Doctors Who Treat Dementia
can be caused by many things and it can take many forms. Some are reversible;
however, most are not. It can only be diagnosed by a doctor.
Primary Care Physician
If you are concerned about changes in memory, thinking, behavior,
or mood, in yourself or someone you care about, contact your primary care physician
(PCP). They will perform a physical exam and discuss your symptoms. Your doctor
may order tests to determine if there is a physical cause for your symptoms, or
refer you to a specialist. They will assess your mental state.
Getting a Second Opinion
no blood test for dementia. Diagnosing it is as much an art as it is a science.
You may want to get a second opinion. Don’t worry about offending your doctor
or specialist. Most medical professionals understand the benefit of a second
opinion. Your doctor should be happy to refer you to another doctor for a
If not, you
can contact the Alzheimer ’s disease Education and Referral (ADEAR) Center for help by calling
following specialists may be involved in diagnosing dementia.
health care in older adults. They know how the body changes as it ages and
whether symptoms indicate a serious problem.
Geriatric psychiatrists specialize in the mental and emotional
problems of older adults and can assess memory and thinking problems.
Neurologists specialize in abnormalities of the brain and
central nervous system and can conduct specialized testing of the nervous system
as well as review and interpret brain scans.
Neuropsychologists can conduct tests of memory and thinking.
Memory Clinics and Centers
clinics and centers, such as the Alzheimer’s Disease Research Centers, have
teams of specialists who work together to diagnose the problem. For example, a
geriatrician can look at your general health, a neuropsychologist can test your
thinking and memory, and a neurologist can use scanning technology to “see”
inside your brain. Tests are often done at a single centralized location, which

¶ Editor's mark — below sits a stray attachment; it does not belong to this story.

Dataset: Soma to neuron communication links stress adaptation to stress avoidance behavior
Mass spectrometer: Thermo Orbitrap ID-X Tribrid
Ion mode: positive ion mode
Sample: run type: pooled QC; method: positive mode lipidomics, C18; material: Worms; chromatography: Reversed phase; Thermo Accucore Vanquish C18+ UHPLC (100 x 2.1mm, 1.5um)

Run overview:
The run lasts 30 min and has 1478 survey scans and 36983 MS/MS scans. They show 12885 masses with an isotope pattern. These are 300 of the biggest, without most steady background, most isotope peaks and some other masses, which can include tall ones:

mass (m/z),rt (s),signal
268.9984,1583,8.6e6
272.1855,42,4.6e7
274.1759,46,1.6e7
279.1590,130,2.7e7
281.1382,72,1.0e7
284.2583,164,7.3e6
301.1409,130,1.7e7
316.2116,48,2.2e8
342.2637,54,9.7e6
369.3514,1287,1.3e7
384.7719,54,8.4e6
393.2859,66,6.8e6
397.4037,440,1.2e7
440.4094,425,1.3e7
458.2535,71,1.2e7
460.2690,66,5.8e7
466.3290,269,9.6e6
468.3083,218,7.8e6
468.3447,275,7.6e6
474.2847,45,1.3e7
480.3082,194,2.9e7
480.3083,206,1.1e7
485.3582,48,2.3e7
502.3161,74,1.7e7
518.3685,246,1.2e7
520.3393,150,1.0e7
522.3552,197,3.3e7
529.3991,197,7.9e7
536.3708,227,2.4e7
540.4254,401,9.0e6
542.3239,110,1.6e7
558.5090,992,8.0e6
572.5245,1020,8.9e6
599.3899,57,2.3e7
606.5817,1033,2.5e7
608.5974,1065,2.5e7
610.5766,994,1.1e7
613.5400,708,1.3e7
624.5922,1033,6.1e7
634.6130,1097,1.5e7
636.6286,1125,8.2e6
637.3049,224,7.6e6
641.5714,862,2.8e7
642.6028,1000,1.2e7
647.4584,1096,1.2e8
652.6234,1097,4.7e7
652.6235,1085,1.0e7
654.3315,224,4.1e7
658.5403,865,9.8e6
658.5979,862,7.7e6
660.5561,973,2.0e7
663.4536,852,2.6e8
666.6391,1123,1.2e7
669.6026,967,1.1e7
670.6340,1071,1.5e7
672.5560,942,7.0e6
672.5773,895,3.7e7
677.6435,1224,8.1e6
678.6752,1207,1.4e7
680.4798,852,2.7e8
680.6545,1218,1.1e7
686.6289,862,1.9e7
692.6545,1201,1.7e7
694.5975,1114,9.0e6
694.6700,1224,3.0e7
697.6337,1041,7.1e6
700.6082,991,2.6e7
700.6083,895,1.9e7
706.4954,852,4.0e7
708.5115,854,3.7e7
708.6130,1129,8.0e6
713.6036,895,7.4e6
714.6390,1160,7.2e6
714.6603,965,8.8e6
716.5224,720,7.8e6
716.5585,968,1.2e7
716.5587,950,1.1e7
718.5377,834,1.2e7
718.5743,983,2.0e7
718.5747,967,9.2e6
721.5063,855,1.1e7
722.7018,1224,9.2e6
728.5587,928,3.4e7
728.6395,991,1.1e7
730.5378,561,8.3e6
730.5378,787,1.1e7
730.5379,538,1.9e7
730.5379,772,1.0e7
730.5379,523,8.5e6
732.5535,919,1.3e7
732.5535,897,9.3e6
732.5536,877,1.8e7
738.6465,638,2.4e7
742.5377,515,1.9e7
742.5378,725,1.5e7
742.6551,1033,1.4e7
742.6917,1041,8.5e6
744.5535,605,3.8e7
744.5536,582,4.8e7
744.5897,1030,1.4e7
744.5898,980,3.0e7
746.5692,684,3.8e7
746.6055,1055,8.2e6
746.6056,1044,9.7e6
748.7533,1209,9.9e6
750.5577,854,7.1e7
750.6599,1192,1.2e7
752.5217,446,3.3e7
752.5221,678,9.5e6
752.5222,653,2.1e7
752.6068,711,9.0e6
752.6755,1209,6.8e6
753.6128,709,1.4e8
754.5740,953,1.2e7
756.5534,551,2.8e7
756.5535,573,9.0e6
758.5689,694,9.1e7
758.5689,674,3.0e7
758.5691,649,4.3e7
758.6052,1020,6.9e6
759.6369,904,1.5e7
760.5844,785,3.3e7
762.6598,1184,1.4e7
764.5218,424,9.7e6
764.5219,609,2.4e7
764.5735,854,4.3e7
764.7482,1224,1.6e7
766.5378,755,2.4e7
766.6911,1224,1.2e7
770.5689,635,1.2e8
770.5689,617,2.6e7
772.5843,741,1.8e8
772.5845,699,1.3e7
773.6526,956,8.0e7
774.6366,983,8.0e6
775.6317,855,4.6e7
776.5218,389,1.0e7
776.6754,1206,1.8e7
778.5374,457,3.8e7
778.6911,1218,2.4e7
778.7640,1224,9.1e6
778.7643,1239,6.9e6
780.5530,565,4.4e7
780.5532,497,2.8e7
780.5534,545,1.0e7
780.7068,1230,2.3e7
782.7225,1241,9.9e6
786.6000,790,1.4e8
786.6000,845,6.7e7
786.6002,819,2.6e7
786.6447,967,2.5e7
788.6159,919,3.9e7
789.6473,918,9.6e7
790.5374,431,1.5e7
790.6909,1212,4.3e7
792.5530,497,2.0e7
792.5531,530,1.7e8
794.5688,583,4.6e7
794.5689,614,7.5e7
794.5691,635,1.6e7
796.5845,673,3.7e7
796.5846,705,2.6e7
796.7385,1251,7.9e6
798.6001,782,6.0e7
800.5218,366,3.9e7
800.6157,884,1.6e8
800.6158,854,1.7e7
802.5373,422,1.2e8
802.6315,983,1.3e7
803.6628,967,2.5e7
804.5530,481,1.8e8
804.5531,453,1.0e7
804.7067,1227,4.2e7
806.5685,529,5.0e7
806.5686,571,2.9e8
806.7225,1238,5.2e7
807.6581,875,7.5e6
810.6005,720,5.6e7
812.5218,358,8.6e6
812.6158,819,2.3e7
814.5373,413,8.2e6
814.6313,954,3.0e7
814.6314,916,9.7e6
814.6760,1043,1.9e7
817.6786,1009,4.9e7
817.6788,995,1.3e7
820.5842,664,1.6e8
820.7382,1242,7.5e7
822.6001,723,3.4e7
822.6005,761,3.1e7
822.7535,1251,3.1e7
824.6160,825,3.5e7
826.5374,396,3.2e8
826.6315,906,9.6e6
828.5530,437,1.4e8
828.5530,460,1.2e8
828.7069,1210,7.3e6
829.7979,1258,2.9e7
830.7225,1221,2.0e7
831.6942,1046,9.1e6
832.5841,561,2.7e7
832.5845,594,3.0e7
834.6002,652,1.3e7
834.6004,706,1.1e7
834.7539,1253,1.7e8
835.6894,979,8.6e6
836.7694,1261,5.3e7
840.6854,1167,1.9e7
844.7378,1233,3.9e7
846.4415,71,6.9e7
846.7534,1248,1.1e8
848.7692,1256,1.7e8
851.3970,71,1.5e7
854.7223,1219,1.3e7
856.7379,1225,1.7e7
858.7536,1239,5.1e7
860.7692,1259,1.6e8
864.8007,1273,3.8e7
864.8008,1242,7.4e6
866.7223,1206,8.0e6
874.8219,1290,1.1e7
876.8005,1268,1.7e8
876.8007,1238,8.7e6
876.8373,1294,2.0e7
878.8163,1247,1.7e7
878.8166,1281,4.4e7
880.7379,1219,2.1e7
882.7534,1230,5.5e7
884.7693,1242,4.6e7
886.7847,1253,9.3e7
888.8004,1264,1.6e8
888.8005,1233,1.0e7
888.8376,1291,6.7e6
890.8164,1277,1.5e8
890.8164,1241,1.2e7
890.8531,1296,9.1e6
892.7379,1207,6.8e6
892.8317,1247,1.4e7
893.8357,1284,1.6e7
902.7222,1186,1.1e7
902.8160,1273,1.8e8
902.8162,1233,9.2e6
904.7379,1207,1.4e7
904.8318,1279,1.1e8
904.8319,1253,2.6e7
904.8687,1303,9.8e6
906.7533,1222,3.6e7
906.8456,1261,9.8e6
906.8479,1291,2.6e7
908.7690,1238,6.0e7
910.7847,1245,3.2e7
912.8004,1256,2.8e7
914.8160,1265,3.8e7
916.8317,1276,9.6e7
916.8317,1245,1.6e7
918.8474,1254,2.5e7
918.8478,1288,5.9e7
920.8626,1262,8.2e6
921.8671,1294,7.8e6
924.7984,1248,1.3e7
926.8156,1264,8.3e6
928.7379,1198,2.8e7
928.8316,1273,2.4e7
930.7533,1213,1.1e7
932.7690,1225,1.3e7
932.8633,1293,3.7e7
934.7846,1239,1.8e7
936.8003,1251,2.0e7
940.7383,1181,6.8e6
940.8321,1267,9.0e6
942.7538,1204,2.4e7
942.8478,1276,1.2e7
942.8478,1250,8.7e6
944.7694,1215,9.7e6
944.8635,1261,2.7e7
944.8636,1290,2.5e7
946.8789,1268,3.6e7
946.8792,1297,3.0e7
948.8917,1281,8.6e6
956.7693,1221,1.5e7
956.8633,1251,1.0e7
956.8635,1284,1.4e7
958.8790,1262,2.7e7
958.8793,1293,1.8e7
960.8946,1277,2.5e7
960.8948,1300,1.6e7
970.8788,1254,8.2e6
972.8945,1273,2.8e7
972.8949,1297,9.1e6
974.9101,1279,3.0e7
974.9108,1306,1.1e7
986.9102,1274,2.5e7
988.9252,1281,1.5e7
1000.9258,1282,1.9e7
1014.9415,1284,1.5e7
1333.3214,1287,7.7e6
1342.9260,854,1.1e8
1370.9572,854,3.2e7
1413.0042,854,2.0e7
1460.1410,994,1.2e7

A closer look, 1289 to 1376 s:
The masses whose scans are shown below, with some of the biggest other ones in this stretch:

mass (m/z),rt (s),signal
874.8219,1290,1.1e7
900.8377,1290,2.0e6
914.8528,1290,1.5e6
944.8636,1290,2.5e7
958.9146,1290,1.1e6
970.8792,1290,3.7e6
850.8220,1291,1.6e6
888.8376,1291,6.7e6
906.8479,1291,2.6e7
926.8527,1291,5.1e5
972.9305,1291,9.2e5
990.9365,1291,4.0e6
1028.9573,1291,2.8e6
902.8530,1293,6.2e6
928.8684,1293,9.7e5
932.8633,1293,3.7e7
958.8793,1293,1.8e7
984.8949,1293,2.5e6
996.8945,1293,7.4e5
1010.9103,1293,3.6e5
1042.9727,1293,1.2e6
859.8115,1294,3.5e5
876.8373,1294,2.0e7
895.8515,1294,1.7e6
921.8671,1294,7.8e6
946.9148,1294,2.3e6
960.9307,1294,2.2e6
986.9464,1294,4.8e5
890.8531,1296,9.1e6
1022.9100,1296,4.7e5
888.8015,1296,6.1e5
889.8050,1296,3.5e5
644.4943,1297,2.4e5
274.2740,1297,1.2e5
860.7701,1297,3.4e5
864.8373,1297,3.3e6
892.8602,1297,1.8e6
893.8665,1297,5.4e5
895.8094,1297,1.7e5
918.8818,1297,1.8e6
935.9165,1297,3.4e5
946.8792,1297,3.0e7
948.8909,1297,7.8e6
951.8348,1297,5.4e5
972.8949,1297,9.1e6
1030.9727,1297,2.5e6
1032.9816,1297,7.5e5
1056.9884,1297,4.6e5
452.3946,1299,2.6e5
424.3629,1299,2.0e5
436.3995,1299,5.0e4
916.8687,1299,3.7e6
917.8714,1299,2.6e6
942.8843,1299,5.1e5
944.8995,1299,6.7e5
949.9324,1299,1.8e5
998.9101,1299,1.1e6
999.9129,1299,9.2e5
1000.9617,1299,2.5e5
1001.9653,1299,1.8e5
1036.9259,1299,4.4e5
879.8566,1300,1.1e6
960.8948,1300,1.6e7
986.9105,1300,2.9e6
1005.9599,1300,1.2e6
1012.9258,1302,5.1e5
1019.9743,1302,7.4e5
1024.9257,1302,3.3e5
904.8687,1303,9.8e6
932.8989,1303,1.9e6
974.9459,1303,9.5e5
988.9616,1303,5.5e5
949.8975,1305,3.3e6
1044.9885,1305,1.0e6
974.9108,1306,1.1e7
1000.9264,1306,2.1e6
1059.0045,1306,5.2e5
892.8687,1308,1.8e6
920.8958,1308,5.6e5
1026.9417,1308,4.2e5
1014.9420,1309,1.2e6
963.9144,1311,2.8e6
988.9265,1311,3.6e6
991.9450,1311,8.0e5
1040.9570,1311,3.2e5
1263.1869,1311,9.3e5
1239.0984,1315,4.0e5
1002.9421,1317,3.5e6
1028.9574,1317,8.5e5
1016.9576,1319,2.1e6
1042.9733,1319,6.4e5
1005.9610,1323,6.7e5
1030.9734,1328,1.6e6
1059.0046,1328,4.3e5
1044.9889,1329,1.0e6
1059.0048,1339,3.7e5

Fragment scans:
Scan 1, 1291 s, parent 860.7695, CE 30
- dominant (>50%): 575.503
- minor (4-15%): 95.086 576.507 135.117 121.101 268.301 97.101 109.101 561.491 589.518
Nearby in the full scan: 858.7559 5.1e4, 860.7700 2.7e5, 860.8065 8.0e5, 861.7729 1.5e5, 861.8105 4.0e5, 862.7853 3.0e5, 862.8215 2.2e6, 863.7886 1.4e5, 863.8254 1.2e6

can speed up diagnosis.
A Word about Clinical Trials
Taking part in a clinical trial may be an option worth your
consideration. Start your research at a credible place such as the Alzheimer’s Disease Clinical
Trials Database. This is a joint project of the National Institute
on Aging (NIA) and the US Food and Drug Administration (FDA). It is maintained
by the NIA’s Alzheimer’s Disease Education and Referral (ADEAR) Center.
Preparing to See Your Doctor
To get the most from your time with your doctor, it is helpful to
be prepared. Your doctor will ask you a series of questions about your symptoms.
Writing down information ahead of time will help you answer accurately.
Questions Your Doctor Will Ask
- What are your symptoms?
- When did they start?
- Do you have them all the time or do they come and go?
- What makes them better?
- What makes them worse?
- How severe are they?
- Are they getting worse or staying the same?
- Have you had to stop doing things you used to do?
- Does anyone in your family have a genetic form of dementia,
Huntington’s, or Parkinson’s?
- What other conditions do you have?
- What medications do you take?
- Have you been under any unusual stress lately? Any major life
Questions to Ask Your Doctor
In addition to being prepared to answer your doctor’s questions,
it is helpful to write down questions you want to ask your doctor. The
following are some questions you might want to ask. Any others you have should
be added to the list.
- What is causing my symptoms?
- Is it treatable?
- Is it reversible?
- What tests do you recommend?
- Will medication help? Does it have side effects?
- Will this go away or is it chronic?
- Is it going to get worse?
Coping, Support, and Resources
It is frightening to be diagnosed with dementia. You will likely
have many feelings about this. It can be helpful to talk about your feelings.
You can talk with family, friends, and clergy. You might want to consider
professional counseling or a support group. Try to learn as much as you can
about your condition. Make sure arrangements are made for your ongoing care, and
take care of yourself. Stay physically active and involved with others. Let
someone you trust help with decision-making and responsibilities.
It is also frightening if a family member is diagnosed with dementia.
You, too, should talk about your feelings. Counseling may help, as can a
support group. Make sure that you will have some help caring for your family
member. Learn as much as you can about the condition. It’s equally important
that you take care of yourself. Stay active and involved in your life. It can
be difficult and frustrating to care for someone with dementia. Don’t try to do